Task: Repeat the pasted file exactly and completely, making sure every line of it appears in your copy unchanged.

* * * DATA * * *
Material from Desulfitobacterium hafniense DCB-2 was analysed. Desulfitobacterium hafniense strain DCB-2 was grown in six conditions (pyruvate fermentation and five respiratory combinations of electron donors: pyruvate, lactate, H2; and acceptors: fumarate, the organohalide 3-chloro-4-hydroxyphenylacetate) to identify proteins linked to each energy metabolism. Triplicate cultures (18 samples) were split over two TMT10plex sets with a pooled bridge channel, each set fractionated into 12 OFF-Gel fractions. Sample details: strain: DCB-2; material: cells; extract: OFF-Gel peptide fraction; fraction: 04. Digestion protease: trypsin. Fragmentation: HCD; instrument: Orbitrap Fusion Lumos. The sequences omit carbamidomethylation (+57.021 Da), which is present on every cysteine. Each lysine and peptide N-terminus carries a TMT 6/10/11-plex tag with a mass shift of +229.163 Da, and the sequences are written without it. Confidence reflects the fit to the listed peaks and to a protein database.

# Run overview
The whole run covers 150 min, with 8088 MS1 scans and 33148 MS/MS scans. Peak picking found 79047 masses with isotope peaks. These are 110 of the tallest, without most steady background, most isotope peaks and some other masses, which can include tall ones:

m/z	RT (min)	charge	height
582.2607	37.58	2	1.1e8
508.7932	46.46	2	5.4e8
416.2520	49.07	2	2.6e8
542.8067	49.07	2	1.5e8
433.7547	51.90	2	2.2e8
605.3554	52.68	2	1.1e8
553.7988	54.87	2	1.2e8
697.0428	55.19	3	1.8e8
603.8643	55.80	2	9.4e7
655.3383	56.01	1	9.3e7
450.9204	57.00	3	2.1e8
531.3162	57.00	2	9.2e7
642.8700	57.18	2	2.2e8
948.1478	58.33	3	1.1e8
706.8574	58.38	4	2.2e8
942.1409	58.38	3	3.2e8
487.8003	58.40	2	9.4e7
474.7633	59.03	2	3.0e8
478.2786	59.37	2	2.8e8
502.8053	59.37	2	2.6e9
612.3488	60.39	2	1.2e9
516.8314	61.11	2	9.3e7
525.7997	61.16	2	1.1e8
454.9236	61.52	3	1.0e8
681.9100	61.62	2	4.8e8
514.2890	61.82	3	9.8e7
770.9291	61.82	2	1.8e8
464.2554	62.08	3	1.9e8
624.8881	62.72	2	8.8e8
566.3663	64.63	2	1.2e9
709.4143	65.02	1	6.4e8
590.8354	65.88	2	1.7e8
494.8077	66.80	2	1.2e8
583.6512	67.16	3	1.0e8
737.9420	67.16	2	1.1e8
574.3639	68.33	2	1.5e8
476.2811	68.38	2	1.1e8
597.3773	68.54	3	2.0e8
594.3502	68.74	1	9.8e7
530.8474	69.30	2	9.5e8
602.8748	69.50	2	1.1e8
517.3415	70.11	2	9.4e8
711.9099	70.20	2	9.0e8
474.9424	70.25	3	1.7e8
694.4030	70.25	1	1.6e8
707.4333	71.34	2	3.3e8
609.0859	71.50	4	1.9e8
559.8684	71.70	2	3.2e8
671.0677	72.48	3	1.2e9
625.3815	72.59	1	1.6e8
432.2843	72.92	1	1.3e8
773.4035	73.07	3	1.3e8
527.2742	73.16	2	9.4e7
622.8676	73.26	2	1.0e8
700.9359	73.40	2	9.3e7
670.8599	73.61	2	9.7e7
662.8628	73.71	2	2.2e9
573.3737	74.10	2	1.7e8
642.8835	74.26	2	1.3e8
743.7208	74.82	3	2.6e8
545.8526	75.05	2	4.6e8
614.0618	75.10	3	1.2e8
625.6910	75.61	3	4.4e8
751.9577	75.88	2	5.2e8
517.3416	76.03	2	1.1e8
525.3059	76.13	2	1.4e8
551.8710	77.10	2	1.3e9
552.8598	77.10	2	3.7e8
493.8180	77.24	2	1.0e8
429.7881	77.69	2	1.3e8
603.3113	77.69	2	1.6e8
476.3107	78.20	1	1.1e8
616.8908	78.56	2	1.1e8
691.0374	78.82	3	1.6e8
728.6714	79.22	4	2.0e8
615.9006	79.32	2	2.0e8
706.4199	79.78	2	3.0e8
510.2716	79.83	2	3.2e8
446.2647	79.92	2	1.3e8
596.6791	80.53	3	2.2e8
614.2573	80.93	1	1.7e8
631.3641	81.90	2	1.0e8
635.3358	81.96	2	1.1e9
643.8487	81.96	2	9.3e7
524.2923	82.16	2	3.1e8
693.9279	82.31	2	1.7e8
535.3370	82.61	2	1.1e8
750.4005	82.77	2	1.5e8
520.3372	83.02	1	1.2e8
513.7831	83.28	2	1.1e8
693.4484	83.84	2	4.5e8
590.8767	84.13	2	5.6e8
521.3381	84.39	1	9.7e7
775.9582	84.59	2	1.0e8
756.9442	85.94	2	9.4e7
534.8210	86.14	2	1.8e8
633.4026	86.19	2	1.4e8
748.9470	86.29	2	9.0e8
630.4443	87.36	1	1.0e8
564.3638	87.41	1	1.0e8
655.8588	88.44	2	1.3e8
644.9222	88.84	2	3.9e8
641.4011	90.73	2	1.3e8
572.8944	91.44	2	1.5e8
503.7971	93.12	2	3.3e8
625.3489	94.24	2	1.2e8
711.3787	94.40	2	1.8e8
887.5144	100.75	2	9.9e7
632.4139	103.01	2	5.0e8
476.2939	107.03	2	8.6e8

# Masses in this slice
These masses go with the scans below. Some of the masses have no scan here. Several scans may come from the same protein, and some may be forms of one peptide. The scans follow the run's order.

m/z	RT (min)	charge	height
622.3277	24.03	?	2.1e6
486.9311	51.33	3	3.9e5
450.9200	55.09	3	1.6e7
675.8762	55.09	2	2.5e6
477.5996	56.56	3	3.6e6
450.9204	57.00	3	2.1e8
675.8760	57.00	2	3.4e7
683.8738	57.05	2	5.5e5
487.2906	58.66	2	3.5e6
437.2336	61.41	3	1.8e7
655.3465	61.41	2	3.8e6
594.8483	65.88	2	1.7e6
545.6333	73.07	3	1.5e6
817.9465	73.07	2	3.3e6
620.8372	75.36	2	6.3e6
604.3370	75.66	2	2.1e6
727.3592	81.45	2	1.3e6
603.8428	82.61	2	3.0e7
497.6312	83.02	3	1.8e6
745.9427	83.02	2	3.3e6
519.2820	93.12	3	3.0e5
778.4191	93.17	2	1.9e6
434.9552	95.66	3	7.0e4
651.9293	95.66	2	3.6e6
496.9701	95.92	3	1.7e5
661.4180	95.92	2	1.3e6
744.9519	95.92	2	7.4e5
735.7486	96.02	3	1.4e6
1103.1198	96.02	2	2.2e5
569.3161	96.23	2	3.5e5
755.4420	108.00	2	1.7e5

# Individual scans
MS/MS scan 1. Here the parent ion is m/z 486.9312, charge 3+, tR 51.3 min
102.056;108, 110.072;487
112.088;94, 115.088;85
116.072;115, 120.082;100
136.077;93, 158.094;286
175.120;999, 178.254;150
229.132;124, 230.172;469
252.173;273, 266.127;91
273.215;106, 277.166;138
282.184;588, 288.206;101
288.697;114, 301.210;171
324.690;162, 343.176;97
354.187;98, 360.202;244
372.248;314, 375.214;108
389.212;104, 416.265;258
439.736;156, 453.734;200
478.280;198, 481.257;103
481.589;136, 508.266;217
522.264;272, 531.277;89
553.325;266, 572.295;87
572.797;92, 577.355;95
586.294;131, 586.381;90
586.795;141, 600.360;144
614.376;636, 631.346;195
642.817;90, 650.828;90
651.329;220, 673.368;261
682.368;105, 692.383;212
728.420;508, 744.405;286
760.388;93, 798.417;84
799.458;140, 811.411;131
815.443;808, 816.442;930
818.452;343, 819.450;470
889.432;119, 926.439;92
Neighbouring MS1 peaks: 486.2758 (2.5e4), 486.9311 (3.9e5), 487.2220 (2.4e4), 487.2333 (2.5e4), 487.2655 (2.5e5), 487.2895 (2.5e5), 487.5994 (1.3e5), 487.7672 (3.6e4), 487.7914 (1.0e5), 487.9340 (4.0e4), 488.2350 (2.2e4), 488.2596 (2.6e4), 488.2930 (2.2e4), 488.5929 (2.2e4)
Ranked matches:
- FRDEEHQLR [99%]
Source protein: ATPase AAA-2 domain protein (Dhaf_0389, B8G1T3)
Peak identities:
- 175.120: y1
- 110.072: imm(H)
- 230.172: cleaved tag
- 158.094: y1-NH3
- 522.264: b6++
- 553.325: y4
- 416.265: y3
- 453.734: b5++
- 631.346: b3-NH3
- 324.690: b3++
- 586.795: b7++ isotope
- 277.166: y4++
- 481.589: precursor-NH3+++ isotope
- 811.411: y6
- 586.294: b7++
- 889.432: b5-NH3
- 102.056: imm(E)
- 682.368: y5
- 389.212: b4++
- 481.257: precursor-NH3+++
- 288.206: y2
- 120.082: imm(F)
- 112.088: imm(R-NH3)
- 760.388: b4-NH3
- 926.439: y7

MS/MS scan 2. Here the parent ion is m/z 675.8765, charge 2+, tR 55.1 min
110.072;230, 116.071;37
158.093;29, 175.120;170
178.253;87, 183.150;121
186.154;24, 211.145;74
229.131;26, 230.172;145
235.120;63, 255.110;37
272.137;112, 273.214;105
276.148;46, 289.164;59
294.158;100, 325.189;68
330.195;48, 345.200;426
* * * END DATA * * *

Material from Desulfitobacterium hafniense DCB-2 was analysed. Desulfitobacterium hafniense strain DCB-2 was grown in six conditions (pyruvate fermentation and five respiratory combinations of electron donors: pyruvate, lactate, H2; and acceptors: fumarate, the organohalide 3-chloro-4-hydroxyphenylacetate) to identify proteins linked to each energy metabolism. Triplicate cultures (18 samples) were split over two TMT10plex sets with a pooled bridge channel, each set fractionated into 12 OFF-Gel fractions. Sample details: strain: DCB-2; material: cells; extract: OFF-Gel peptide fraction; fraction: 04. Digestion protease: trypsin. Fragmentation: HCD; instrument: Orbitrap Fusion Lumos. The sequences omit carbamidomethylation (+57.021 Da), which is present on every cysteine. Each lysine and peptide N-terminus carries a TMT 6/10/11-plex tag with a mass shift of +229.163 Da, and the sequences are written without it. Confidence reflects the fit to the listed peaks and to a protein database.

# Run overview
The whole run covers 150 min, with 8088 MS1 scans and 33148 MS/MS scans. Peak picking found 79047 masses with isotope peaks. These are 110 of the tallest, without most steady background, most isotope peaks and some other masses, which can include tall ones:

m/z	RT (min)	charge	height
582.2607	37.58	2	1.1e8
508.7932	46.46	2	5.4e8
416.2520	49.07	2	2.6e8
542.8067	49.07	2	1.5e8
433.7547	51.90	2	2.2e8
605.3554	52.68	2	1.1e8
553.7988	54.87	2	1.2e8
697.0428	55.19	3	1.8e8
603.8643	55.80	2	9.4e7
655.3383	56.01	1	9.3e7
450.9204	57.00	3	2.1e8
531.3162	57.00	2	9.2e7
642.8700	57.18	2	2.2e8
948.1478	58.33	3	1.1e8
706.8574	58.38	4	2.2e8
942.1409	58.38	3	3.2e8
487.8003	58.40	2	9.4e7
474.7633	59.03	2	3.0e8
478.2786	59.37	2	2.8e8
502.8053	59.37	2	2.6e9
612.3488	60.39	2	1.2e9
516.8314	61.11	2	9.3e7
525.7997	61.16	2	1.1e8
454.9236	61.52	3	1.0e8
681.9100	61.62	2	4.8e8
514.2890	61.82	3	9.8e7
770.9291	61.82	2	1.8e8
464.2554	62.08	3	1.9e8
624.8881	62.72	2	8.8e8
566.3663	64.63	2	1.2e9
709.4143	65.02	1	6.4e8
590.8354	65.88	2	1.7e8
494.8077	66.80	2	1.2e8
583.6512	67.16	3	1.0e8
737.9420	67.16	2	1.1e8
574.3639	68.33	2	1.5e8
476.2811	68.38	2	1.1e8
597.3773	68.54	3	2.0e8
594.3502	68.74	1	9.8e7
530.8474	69.30	2	9.5e8
602.8748	69.50	2	1.1e8
517.3415	70.11	2	9.4e8
711.9099	70.20	2	9.0e8
474.9424	70.25	3	1.7e8
694.4030	70.25	1	1.6e8
707.4333	71.34	2	3.3e8
609.0859	71.50	4	1.9e8
559.8684	71.70	2	3.2e8
671.0677	72.48	3	1.2e9
625.3815	72.59	1	1.6e8
432.2843	72.92	1	1.3e8
773.4035	73.07	3	1.3e8
527.2742	73.16	2	9.4e7
622.8676	73.26	2	1.0e8
700.9359	73.40	2	9.3e7
670.8599	73.61	2	9.7e7
662.8628	73.71	2	2.2e9
573.3737	74.10	2	1.7e8
642.8835	74.26	2	1.3e8
743.7208	74.82	3	2.6e8
545.8526	75.05	2	4.6e8
614.0618	75.10	3	1.2e8
625.6910	75.61	3	4.4e8
751.9577	75.88	2	5.2e8
517.3416	76.03	2	1.1e8
525.3059	76.13	2	1.4e8
551.8710	77.10	2	1.3e9
552.8598	77.10	2	3.7e8
493.8180	77.24	2	1.0e8
429.7881	77.69	2	1.3e8
603.3113	77.69	2	1.6e8
476.3107	78.20	1	1.1e8
616.8908	78.56	2	1.1e8
691.0374	78.82	3	1.6e8
728.6714	79.22	4	2.0e8
615.9006	79.32	2	2.0e8
706.4199	79.78	2	3.0e8
510.2716	79.83	2	3.2e8
446.2647	79.92	2	1.3e8
596.6791	80.53	3	2.2e8
614.2573	80.93	1	1.7e8
631.3641	81.90	2	1.0e8
635.3358	81.96	2	1.1e9
643.8487	81.96	2	9.3e7
524.2923	82.16	2	3.1e8
693.9279	82.31	2	1.7e8
535.3370	82.61	2	1.1e8
750.4005	82.77	2	1.5e8
520.3372	83.02	1	1.2e8
513.7831	83.28	2	1.1e8
693.4484	83.84	2	4.5e8
590.8767	84.13	2	5.6e8
521.3381	84.39	1	9.7e7
775.9582	84.59	2	1.0e8
756.9442	85.94	2	9.4e7
534.8210	86.14	2	1.8e8
633.4026	86.19	2	1.4e8
748.9470	86.29	2	9.0e8
630.4443	87.36	1	1.0e8
564.3638	87.41	1	1.0e8
655.8588	88.44	2	1.3e8
644.9222	88.84	2	3.9e8
641.4011	90.73	2	1.3e8
572.8944	91.44	2	1.5e8
503.7971	93.12	2	3.3e8
625.3489	94.24	2	1.2e8
711.3787	94.40	2	1.8e8
887.5144	100.75	2	9.9e7
632.4139	103.01	2	5.0e8
476.2939	107.03	2	8.6e8

# Masses in this slice
These masses go with the scans below. Some of the masses have no scan here. Several scans may come from the same protein, and some may be forms of one peptide. The scans follow the run's order.

m/z	RT (min)	charge	height
622.3277	24.03	?	2.1e6
486.9311	51.33	3	3.9e5
450.9200	55.09	3	1.6e7
675.8762	55.09	2	2.5e6
477.5996	56.56	3	3.6e6
450.9204	57.00	3	2.1e8
675.8760	57.00	2	3.4e7
683.8738	57.05	2	5.5e5
487.2906	58.66	2	3.5e6
437.2336	61.41	3	1.8e7
655.3465	61.41	2	3.8e6
594.8483	65.88	2	1.7e6
545.6333	73.07	3	1.5e6
817.9465	73.07	2	3.3e6
620.8372	75.36	2	6.3e6
604.3370	75.66	2	2.1e6
727.3592	81.45	2	1.3e6
603.8428	82.61	2	3.0e7
497.6312	83.02	3	1.8e6
745.9427	83.02	2	3.3e6
519.2820	93.12	3	3.0e5
778.4191	93.17	2	1.9e6
434.9552	95.66	3	7.0e4
651.9293	95.66	2	3.6e6
496.9701	95.92	3	1.7e5
661.4180	95.92	2	1.3e6
744.9519	95.92	2	7.4e5
735.7486	96.02	3	1.4e6
1103.1198	96.02	2	2.2e5
569.3161	96.23	2	3.5e5
755.4420	108.00	2	1.7e5

# Individual scans
MS/MS scan 1. Here the parent ion is m/z 486.9312, charge 3+, tR 51.3 min
102.056;108, 110.072;487
112.088;94, 115.088;85
116.072;115, 120.082;100
136.077;93, 158.094;286
175.120;999, 178.254;150
229.132;124, 230.172;469
252.173;273, 266.127;91
273.215;106, 277.166;138
282.184;588, 288.206;101
288.697;114, 301.210;171
324.690;162, 343.176;97
354.187;98, 360.202;244
372.248;314, 375.214;108
389.212;104, 416.265;258
439.736;156, 453.734;200
478.280;198, 481.257;103
481.589;136, 508.266;217
522.264;272, 531.277;89
553.325;266, 572.295;87
572.797;92, 577.355;95
586.294;131, 586.381;90
586.795;141, 600.360;144
614.376;636, 631.346;195
642.817;90, 650.828;90
651.329;220, 673.368;261
682.368;105, 692.383;212
728.420;508, 744.405;286
760.388;93, 798.417;84
799.458;140, 811.411;131
815.443;808, 816.442;930
818.452;343, 819.450;470
889.432;119, 926.439;92
Neighbouring MS1 peaks: 486.2758 (2.5e4), 486.9311 (3.9e5), 487.2220 (2.4e4), 487.2333 (2.5e4), 487.2655 (2.5e5), 487.2895 (2.5e5), 487.5994 (1.3e5), 487.7672 (3.6e4), 487.7914 (1.0e5), 487.9340 (4.0e4), 488.2350 (2.2e4), 488.2596 (2.6e4), 488.2930 (2.2e4), 488.5929 (2.2e4)
Ranked matches:
- FRDEEHQLR [99%]
Source protein: ATPase AAA-2 domain protein (Dhaf_0389, B8G1T3)
Peak identities:
- 175.120: y1
- 110.072: imm(H)
- 230.172: cleaved tag
- 158.094: y1-NH3
- 522.264: b6++
- 553.325: y4
- 416.265: y3
- 453.734: b5++
- 631.346: b3-NH3
- 324.690: b3++
- 586.795: b7++ isotope
- 277.166: y4++
- 481.589: precursor-NH3+++ isotope
- 811.411: y6
- 586.294: b7++
- 889.432: b5-NH3
- 102.056: imm(E)
- 682.368: y5
- 389.212: b4++
- 481.257: precursor-NH3+++
- 288.206: y2
- 120.082: imm(F)
- 112.088: imm(R-NH3)
- 760.388: b4-NH3
- 926.439: y7

MS/MS scan 2. Here the parent ion is m/z 675.8765, charge 2+, tR 55.1 min
110.072;230, 116.071;37
158.093;29, 175.120;170
178.253;87, 183.150;121
186.154;24, 211.145;74
229.131;26, 230.172;145
235.120;63, 255.110;37
272.137;112, 273.214;105
276.148;46, 289.164;59
294.158;100, 325.189;68
330.195;48, 345.200;426